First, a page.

by Jay Tilles
Coldplay‘s Chris Martin is in awe over Beyonce and Noel Gallagher, both of whom made contributions to the British band’s forthcoming album, A Head Full of Dreams, set for release December 4. In an interview with Kevin & Bean this morning, Martin explained this is the first time the group has collaborated with famous musicians on one of their albums.
“Some of the record is about trying to make dreams come true, and humans’ ability to fix things by coming up with new ideas. And one of our dreams was to have Noel play on something because we used to love Oasis so much.” According to Martin, Gallagher doesn’t sing, but he does offer “a big guitar solo.”
When asked what went wrong with Oasis, Martin paused. “I love Oasis. I think it’s dangerous when you change the lineup of something; the magic… it always comes out different.”
“I feel bad for for them,” interjected Bean, “because they’re both very talented and I feel like Oasis was something that was so special that they can’t get out from under it. No matter how great Noel’s records are now, all anybody wants to ask him is ‘When is Oasis getting back together?'”
“I’ll give you my serious answer if you really want it,” offered Martin. “I think a band by its very nature is only as good as the chemistry between the players. None of us in rock bands, or whatever kind of bands we’re in, are virtuosos, otherwise we’d be concert pianists. So the only thing you have in your favor as a band is your unique chemistry. And if you’re lucky enough to have a great songwriter like Noel then those songs get fed into this weird arrangement of people. I feel like the great bands respect that chemistry.”
He cited U2 as the greatest example of a band that understands that their chemistry is what makes them unique. “And that’s why when you go and see their concert, not only do you have the joy of the songs but I think as humans you have an appreciation for the relationships and you think, ‘God, those guys have been together since they were fifteen.’ There’s power in that,” Martin continues enthusiastically. “Like U2, you’d be fine on your own but you’re better together.”
Martin contemplated bands that have gone their separate ways, referencing the Police and the Clash. “You think all these people that have split their bands up seem to wish they hadn’t, so how do you navigate that?” So, if the rumors about this being Coldplay’s last album are based in any sort of truth, it’s clear the band has thought long and hard about the long-term ramifications of any sort of split.
Martin also joked around when asked about what it’s like to hang out with music royalty like Jay Z and Beyonce. “Want the real truth?” Martin asks. “Breakfast is served in a GRAMMY. The orange juice comes in a GRAMMY. Then someone like a butler comes in and does any kind of dance that Jay—Jay will be like ‘Do a tango!'” he joked, to which the room erupted in laughter.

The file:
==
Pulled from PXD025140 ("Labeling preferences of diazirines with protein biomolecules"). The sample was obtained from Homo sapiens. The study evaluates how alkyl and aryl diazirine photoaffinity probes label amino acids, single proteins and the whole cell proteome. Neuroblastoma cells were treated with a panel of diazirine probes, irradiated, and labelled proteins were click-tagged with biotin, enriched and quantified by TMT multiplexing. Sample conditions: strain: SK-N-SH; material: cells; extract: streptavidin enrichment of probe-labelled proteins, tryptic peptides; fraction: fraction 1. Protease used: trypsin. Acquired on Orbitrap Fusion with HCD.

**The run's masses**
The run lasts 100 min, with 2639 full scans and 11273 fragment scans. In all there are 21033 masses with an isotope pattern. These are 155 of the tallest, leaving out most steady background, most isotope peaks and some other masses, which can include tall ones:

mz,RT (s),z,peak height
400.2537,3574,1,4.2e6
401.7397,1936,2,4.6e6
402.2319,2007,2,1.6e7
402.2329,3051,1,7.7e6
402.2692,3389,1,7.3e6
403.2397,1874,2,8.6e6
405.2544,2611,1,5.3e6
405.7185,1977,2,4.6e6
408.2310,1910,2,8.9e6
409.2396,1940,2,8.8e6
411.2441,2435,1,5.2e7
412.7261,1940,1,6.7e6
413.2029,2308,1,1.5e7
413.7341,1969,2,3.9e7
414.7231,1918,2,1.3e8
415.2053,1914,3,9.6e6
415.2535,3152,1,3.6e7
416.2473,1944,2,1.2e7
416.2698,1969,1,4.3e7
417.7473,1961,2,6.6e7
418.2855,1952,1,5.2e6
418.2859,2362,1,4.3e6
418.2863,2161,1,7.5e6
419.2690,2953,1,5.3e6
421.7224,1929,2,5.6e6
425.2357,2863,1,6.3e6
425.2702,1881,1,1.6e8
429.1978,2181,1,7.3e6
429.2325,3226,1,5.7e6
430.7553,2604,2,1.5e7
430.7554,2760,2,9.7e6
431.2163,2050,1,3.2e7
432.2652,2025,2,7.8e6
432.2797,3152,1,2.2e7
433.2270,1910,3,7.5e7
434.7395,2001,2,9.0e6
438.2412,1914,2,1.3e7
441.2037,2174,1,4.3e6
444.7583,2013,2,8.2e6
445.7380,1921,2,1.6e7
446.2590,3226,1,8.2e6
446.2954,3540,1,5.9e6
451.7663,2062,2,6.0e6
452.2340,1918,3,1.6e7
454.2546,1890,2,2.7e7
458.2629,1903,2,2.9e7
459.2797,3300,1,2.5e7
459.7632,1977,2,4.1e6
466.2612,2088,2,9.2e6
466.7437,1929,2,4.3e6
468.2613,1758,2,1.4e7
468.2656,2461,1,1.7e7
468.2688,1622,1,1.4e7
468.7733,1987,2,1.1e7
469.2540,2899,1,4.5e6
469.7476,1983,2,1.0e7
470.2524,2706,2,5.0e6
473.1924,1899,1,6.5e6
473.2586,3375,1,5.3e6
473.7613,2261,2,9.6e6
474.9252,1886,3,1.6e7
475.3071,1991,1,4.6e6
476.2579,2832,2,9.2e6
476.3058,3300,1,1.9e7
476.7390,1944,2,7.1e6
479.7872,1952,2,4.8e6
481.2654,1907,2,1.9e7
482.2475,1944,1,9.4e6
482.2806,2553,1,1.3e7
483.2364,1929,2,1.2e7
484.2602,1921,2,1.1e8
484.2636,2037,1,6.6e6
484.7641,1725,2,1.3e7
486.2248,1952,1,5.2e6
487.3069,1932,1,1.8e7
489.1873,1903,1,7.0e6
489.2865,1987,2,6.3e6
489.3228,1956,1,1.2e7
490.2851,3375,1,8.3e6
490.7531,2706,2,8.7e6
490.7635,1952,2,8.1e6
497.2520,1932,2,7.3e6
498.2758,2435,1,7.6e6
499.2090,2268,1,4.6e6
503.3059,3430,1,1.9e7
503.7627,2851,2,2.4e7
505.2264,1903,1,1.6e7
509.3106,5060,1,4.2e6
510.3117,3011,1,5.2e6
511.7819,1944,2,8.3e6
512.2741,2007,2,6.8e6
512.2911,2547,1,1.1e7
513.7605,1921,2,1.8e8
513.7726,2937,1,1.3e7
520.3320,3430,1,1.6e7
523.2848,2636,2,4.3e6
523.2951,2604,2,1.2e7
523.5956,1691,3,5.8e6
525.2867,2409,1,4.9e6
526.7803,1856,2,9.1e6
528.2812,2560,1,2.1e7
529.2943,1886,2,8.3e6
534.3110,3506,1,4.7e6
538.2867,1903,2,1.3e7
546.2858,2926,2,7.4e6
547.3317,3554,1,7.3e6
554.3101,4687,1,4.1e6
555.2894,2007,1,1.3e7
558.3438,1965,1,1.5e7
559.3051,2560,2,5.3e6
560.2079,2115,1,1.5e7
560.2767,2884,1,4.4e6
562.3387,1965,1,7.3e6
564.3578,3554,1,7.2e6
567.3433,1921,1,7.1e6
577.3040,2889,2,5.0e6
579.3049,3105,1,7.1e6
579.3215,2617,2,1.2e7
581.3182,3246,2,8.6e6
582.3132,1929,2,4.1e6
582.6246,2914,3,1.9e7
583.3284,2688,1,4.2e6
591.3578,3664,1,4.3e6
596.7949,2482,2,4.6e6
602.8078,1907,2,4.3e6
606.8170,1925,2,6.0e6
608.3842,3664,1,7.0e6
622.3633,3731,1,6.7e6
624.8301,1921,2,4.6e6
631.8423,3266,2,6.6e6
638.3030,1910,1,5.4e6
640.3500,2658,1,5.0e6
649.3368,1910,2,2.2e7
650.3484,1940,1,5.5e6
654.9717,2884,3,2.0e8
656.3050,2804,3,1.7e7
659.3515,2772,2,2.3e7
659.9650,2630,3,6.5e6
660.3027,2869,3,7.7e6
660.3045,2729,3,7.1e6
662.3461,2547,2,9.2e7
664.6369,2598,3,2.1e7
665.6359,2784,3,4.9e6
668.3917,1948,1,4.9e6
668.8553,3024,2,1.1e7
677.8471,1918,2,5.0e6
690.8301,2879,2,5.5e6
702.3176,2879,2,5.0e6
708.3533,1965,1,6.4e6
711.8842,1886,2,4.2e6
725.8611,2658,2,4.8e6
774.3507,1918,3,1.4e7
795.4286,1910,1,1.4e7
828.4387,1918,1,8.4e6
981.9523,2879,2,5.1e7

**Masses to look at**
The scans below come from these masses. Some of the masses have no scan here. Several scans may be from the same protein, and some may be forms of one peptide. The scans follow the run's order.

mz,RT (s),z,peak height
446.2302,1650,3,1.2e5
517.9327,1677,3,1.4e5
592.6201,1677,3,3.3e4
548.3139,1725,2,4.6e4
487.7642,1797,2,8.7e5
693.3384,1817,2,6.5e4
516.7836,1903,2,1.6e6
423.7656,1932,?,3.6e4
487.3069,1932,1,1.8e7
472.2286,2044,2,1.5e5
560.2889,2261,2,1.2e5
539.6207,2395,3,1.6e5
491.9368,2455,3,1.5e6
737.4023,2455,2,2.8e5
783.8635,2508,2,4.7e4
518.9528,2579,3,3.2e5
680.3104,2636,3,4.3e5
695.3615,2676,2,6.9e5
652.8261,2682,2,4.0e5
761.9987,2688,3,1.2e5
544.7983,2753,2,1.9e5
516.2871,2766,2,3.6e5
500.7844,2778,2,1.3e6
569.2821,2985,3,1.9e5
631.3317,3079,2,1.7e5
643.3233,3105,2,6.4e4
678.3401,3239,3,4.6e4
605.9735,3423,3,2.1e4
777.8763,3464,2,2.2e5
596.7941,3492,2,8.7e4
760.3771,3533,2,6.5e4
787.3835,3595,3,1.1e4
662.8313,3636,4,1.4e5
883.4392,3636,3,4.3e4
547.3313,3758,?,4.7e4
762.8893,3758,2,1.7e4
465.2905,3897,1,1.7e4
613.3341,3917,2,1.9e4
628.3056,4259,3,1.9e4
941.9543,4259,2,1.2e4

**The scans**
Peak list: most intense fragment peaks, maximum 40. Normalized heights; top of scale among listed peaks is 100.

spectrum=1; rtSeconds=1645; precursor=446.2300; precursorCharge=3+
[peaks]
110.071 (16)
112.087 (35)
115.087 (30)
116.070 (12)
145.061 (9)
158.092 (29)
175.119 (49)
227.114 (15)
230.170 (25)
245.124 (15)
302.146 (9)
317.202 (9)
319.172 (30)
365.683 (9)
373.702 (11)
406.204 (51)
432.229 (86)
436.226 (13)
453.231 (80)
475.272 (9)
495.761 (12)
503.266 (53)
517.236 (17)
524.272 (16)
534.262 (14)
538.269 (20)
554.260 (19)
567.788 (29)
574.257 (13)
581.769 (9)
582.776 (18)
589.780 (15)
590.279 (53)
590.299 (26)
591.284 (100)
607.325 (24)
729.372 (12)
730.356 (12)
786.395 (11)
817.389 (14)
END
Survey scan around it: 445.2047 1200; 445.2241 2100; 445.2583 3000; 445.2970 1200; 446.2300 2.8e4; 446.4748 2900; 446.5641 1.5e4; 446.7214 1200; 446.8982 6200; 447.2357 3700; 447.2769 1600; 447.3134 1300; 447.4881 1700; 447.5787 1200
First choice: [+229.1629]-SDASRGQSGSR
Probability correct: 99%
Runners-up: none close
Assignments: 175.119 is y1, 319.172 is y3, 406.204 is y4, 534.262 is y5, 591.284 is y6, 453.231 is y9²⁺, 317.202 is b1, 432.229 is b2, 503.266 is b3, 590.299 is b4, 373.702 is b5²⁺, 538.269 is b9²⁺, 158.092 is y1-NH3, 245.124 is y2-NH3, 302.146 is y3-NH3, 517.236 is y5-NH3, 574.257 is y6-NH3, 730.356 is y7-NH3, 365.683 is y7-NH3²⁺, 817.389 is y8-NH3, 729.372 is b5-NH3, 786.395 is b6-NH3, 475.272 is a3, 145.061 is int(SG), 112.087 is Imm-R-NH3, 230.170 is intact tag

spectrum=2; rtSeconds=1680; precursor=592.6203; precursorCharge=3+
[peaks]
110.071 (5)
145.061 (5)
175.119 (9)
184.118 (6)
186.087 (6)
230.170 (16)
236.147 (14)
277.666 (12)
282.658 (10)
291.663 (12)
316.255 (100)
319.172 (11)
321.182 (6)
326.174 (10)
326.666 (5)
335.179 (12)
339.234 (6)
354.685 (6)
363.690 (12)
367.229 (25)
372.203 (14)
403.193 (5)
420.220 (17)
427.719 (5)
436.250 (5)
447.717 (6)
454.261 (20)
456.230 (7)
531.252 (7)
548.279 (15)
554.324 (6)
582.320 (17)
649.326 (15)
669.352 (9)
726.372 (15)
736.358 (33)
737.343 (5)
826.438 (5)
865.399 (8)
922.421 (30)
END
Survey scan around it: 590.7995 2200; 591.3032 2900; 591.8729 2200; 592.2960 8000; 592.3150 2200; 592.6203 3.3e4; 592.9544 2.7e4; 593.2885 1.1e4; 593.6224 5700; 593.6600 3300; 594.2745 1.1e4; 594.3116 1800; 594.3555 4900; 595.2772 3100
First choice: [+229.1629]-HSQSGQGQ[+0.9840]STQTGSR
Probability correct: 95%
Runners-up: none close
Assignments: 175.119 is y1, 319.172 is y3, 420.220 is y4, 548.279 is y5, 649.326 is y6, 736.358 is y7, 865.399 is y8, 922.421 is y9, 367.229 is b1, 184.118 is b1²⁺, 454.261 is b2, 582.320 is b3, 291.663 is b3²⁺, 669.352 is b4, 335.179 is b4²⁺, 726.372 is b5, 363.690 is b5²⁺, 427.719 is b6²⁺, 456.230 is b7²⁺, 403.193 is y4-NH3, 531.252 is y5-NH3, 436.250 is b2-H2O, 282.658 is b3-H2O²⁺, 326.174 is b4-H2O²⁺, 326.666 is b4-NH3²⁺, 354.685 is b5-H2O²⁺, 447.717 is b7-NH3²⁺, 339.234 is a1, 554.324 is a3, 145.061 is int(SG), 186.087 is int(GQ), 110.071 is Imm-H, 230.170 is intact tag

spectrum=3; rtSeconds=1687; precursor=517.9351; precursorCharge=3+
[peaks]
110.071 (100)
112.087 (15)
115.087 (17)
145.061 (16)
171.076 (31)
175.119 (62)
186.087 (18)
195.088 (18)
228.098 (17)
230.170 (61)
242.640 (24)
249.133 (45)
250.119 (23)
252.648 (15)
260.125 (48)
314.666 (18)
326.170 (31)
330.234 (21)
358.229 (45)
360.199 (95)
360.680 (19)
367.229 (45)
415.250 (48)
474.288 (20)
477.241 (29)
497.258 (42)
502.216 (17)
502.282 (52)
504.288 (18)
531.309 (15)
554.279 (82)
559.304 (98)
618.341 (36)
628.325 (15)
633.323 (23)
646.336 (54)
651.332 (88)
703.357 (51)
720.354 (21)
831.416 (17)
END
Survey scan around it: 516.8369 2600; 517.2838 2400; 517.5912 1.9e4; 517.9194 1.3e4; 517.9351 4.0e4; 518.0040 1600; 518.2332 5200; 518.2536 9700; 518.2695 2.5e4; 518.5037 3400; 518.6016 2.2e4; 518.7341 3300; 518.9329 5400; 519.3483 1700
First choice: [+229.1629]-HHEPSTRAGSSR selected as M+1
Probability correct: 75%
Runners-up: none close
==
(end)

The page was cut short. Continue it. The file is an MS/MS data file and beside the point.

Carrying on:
“They have cutlery made out of money. It’s so weird. And then you get a diamond croissant, which you think would be cool but hard to chew. So he just throws diamonds at the window. And then we just watch reruns of great TV appearances that Jay has done.”
Martin also talked about working with Jay’s wife, Beyonce. Much to the surprise of Kevin & Bean, Martin revealed he’d sheepishly asked Beyonce to contribute backing vocals, all the while hoping she’d sing more significant parts once in the studio. “I was trying to be sort of English and Hugh Grant-y about it and be like, ‘Would you possibly ever consider singing…?’ I really wanted to say, ‘Would you mind singing our whole album so we’d sound better?’ But I said, ‘Is there any chance you could come in and help with some singing?’ And she said ‘Yeah.’ She was wonderful and helped out with two or three songs. It was really incredible to watch.” Martin confessed the group was so enamored with Beyonce that they dressed up the studio just for her. “We built her a little vocal booth and made a little painting for her that said she was amazing. That’s really true.”
Finally, Martin addressed the new single, “Adventure of a Lifetime,” being what Bean called “Straight-up disco.” “I think it’s just the way we’re feeling at the moment. Sorry, I’ve got no good answer. See last year we made this record called Ghost Stories which was very intimate and personal and small—it was more about how to deal with difficult feelings and how to alchemize them. And part of learning that journey was that at the end of it you get to a more joyful place. So some of that is really coming through on this album.”
Coldplay’s new album A Head Full of Dreams is set for release December 4. The band will be performing a private KROQ show this Friday at the Belasco Theater in Downtown LA. Find out how you can win tickets here.